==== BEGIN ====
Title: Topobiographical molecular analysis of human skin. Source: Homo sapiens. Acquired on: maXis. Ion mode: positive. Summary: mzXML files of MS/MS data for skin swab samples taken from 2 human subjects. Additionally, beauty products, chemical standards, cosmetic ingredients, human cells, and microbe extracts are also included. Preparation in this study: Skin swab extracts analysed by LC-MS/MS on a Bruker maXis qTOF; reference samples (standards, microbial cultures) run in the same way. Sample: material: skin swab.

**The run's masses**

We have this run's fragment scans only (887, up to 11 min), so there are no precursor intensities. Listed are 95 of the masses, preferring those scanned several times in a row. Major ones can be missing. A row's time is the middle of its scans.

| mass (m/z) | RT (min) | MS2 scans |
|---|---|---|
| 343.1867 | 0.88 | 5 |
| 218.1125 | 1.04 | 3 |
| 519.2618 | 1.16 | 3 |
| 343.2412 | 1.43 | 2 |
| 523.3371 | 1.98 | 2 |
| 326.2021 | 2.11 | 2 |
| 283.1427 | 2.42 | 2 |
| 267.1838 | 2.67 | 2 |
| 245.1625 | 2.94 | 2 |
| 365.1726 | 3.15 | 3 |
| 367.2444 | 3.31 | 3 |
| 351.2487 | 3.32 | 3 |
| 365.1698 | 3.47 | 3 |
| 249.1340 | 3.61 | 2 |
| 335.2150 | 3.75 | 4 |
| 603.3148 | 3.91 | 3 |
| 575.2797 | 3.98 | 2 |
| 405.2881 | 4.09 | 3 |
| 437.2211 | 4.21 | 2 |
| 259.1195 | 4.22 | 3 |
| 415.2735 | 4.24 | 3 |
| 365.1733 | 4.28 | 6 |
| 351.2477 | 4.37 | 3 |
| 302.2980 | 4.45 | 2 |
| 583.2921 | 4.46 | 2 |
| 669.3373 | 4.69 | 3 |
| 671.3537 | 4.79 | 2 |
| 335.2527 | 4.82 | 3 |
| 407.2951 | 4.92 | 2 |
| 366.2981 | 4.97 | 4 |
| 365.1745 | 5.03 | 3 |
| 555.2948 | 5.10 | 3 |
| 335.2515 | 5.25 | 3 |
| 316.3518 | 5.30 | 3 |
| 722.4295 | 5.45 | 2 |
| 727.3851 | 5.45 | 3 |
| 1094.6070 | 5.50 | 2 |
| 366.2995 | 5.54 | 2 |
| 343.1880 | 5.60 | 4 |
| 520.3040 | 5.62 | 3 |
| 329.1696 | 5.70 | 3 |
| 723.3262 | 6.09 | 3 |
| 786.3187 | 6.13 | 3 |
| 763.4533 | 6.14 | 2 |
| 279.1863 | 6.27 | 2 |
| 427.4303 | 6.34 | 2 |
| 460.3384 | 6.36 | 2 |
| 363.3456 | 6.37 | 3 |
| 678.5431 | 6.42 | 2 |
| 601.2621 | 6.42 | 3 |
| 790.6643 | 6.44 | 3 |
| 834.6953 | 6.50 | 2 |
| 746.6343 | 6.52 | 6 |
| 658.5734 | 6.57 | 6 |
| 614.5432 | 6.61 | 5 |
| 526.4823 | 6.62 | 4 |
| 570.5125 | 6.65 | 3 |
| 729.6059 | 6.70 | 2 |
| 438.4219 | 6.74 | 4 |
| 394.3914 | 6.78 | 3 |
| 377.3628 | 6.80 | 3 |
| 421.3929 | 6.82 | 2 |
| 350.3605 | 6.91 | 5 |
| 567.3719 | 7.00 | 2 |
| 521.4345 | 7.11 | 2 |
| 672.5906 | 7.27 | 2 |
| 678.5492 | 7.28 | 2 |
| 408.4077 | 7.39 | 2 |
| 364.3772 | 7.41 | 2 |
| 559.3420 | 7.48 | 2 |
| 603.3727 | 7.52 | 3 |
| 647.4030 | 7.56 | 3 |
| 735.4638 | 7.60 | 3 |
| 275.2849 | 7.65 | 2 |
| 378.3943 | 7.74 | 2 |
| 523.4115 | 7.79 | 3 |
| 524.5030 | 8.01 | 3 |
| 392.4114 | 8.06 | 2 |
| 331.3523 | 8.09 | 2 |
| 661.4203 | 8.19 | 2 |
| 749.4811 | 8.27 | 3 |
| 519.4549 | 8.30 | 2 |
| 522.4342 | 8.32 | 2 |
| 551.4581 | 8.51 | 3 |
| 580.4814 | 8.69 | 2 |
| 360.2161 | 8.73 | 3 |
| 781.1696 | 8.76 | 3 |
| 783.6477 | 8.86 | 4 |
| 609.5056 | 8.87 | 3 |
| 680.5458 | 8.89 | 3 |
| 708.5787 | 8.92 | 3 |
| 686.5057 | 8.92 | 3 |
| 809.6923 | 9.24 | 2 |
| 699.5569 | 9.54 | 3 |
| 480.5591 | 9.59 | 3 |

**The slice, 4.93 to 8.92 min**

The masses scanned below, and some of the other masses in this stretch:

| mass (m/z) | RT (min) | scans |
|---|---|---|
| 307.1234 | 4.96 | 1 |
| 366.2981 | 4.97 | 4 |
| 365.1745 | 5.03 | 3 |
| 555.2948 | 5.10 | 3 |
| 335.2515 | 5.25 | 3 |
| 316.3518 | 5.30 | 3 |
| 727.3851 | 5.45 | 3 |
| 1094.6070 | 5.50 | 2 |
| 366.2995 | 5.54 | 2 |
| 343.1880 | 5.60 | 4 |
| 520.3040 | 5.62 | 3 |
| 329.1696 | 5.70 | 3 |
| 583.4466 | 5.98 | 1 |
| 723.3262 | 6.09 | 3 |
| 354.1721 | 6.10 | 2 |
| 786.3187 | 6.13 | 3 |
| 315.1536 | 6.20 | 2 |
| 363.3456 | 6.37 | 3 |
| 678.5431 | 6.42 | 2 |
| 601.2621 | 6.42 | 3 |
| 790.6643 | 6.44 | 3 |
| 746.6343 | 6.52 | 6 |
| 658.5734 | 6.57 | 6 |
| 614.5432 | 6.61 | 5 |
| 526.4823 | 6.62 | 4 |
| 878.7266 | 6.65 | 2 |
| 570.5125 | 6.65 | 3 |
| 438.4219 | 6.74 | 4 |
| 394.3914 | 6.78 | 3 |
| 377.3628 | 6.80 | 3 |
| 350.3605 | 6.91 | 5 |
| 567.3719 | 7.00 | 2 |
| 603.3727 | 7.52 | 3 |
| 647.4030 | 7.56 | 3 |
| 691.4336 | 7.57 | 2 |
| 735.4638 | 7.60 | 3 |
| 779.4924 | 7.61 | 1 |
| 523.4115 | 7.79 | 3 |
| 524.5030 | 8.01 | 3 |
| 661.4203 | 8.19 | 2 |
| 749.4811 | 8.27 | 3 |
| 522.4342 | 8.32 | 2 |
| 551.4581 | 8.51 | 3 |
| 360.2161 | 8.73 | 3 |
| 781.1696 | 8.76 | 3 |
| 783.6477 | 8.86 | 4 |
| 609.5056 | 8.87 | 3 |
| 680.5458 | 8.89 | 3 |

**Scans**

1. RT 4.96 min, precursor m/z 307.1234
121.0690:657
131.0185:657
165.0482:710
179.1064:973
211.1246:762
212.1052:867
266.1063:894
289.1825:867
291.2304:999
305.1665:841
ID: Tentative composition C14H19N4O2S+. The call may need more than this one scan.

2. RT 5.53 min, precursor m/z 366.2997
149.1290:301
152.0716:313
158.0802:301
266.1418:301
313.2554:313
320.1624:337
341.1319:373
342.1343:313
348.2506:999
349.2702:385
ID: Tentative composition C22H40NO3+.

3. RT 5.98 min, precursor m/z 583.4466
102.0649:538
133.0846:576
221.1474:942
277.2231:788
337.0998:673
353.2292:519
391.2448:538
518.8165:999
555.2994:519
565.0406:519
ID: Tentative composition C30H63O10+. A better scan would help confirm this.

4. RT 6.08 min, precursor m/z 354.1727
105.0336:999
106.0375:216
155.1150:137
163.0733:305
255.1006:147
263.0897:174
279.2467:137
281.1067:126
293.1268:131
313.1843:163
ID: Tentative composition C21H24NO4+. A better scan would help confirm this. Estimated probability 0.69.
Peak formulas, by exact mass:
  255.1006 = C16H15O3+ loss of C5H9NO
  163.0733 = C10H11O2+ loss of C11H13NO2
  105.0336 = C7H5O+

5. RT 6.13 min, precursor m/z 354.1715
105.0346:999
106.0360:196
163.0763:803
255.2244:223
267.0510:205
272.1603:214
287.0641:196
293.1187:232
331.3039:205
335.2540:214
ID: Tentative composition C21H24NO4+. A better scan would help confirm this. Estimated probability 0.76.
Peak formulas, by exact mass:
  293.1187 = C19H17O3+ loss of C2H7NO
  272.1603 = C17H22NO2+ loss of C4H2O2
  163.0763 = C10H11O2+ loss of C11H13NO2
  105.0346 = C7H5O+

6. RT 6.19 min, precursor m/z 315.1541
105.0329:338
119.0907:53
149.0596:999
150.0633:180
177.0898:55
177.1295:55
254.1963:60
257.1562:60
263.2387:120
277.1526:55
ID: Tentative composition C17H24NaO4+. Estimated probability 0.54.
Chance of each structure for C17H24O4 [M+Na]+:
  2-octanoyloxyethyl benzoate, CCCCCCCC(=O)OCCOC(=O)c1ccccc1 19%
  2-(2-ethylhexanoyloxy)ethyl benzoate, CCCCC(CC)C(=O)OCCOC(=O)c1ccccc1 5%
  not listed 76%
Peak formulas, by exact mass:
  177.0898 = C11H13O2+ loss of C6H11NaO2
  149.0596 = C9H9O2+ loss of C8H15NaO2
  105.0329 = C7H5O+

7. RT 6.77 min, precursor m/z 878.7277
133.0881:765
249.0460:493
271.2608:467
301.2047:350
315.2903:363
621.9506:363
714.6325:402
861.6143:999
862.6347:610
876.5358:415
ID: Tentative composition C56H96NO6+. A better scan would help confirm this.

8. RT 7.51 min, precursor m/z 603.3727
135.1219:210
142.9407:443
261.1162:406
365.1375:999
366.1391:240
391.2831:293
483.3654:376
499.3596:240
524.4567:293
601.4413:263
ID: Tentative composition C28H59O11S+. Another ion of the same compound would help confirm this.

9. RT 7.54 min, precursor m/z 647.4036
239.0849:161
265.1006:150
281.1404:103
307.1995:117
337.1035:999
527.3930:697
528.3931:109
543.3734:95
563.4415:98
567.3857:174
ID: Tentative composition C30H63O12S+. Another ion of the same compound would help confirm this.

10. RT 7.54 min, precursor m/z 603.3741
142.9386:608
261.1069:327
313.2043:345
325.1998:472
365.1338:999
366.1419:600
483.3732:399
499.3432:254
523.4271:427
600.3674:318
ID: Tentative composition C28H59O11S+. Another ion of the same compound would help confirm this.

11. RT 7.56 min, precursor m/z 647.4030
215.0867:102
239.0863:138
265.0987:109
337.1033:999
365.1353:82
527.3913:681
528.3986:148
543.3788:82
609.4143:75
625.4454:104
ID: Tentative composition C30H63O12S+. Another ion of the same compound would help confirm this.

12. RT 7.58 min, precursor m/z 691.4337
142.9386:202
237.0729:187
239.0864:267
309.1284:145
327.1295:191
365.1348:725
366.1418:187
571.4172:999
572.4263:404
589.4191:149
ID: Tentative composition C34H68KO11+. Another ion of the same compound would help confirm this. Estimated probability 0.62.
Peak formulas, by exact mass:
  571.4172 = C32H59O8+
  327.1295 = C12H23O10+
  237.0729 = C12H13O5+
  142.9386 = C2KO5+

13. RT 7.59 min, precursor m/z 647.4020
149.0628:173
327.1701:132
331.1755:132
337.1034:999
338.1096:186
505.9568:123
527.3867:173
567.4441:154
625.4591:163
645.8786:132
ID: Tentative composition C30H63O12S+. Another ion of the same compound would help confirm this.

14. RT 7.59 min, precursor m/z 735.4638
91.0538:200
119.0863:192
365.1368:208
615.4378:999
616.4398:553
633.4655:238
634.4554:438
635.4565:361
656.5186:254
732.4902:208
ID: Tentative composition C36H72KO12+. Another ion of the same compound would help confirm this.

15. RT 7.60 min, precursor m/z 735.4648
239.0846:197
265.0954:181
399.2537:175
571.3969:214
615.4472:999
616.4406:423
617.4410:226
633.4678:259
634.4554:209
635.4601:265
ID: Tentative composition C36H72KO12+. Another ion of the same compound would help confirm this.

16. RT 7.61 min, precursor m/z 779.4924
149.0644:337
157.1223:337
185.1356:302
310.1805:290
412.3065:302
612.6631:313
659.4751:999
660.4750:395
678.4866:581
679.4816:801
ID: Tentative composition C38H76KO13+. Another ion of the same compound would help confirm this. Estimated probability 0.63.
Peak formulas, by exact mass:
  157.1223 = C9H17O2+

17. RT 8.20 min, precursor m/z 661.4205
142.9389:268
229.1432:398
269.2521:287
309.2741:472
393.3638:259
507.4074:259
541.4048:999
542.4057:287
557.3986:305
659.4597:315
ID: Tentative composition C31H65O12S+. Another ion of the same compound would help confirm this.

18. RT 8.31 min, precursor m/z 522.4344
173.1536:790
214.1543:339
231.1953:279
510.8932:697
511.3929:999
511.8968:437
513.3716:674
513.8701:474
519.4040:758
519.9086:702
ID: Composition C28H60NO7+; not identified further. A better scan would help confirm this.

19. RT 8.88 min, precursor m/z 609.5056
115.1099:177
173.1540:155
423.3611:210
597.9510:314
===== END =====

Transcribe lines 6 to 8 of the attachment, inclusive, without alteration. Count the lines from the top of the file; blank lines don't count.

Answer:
| 343.1867 | 0.88 | 5 |
| 218.1125 | 1.04 | 3 |
| 519.2618 | 1.16 | 3 |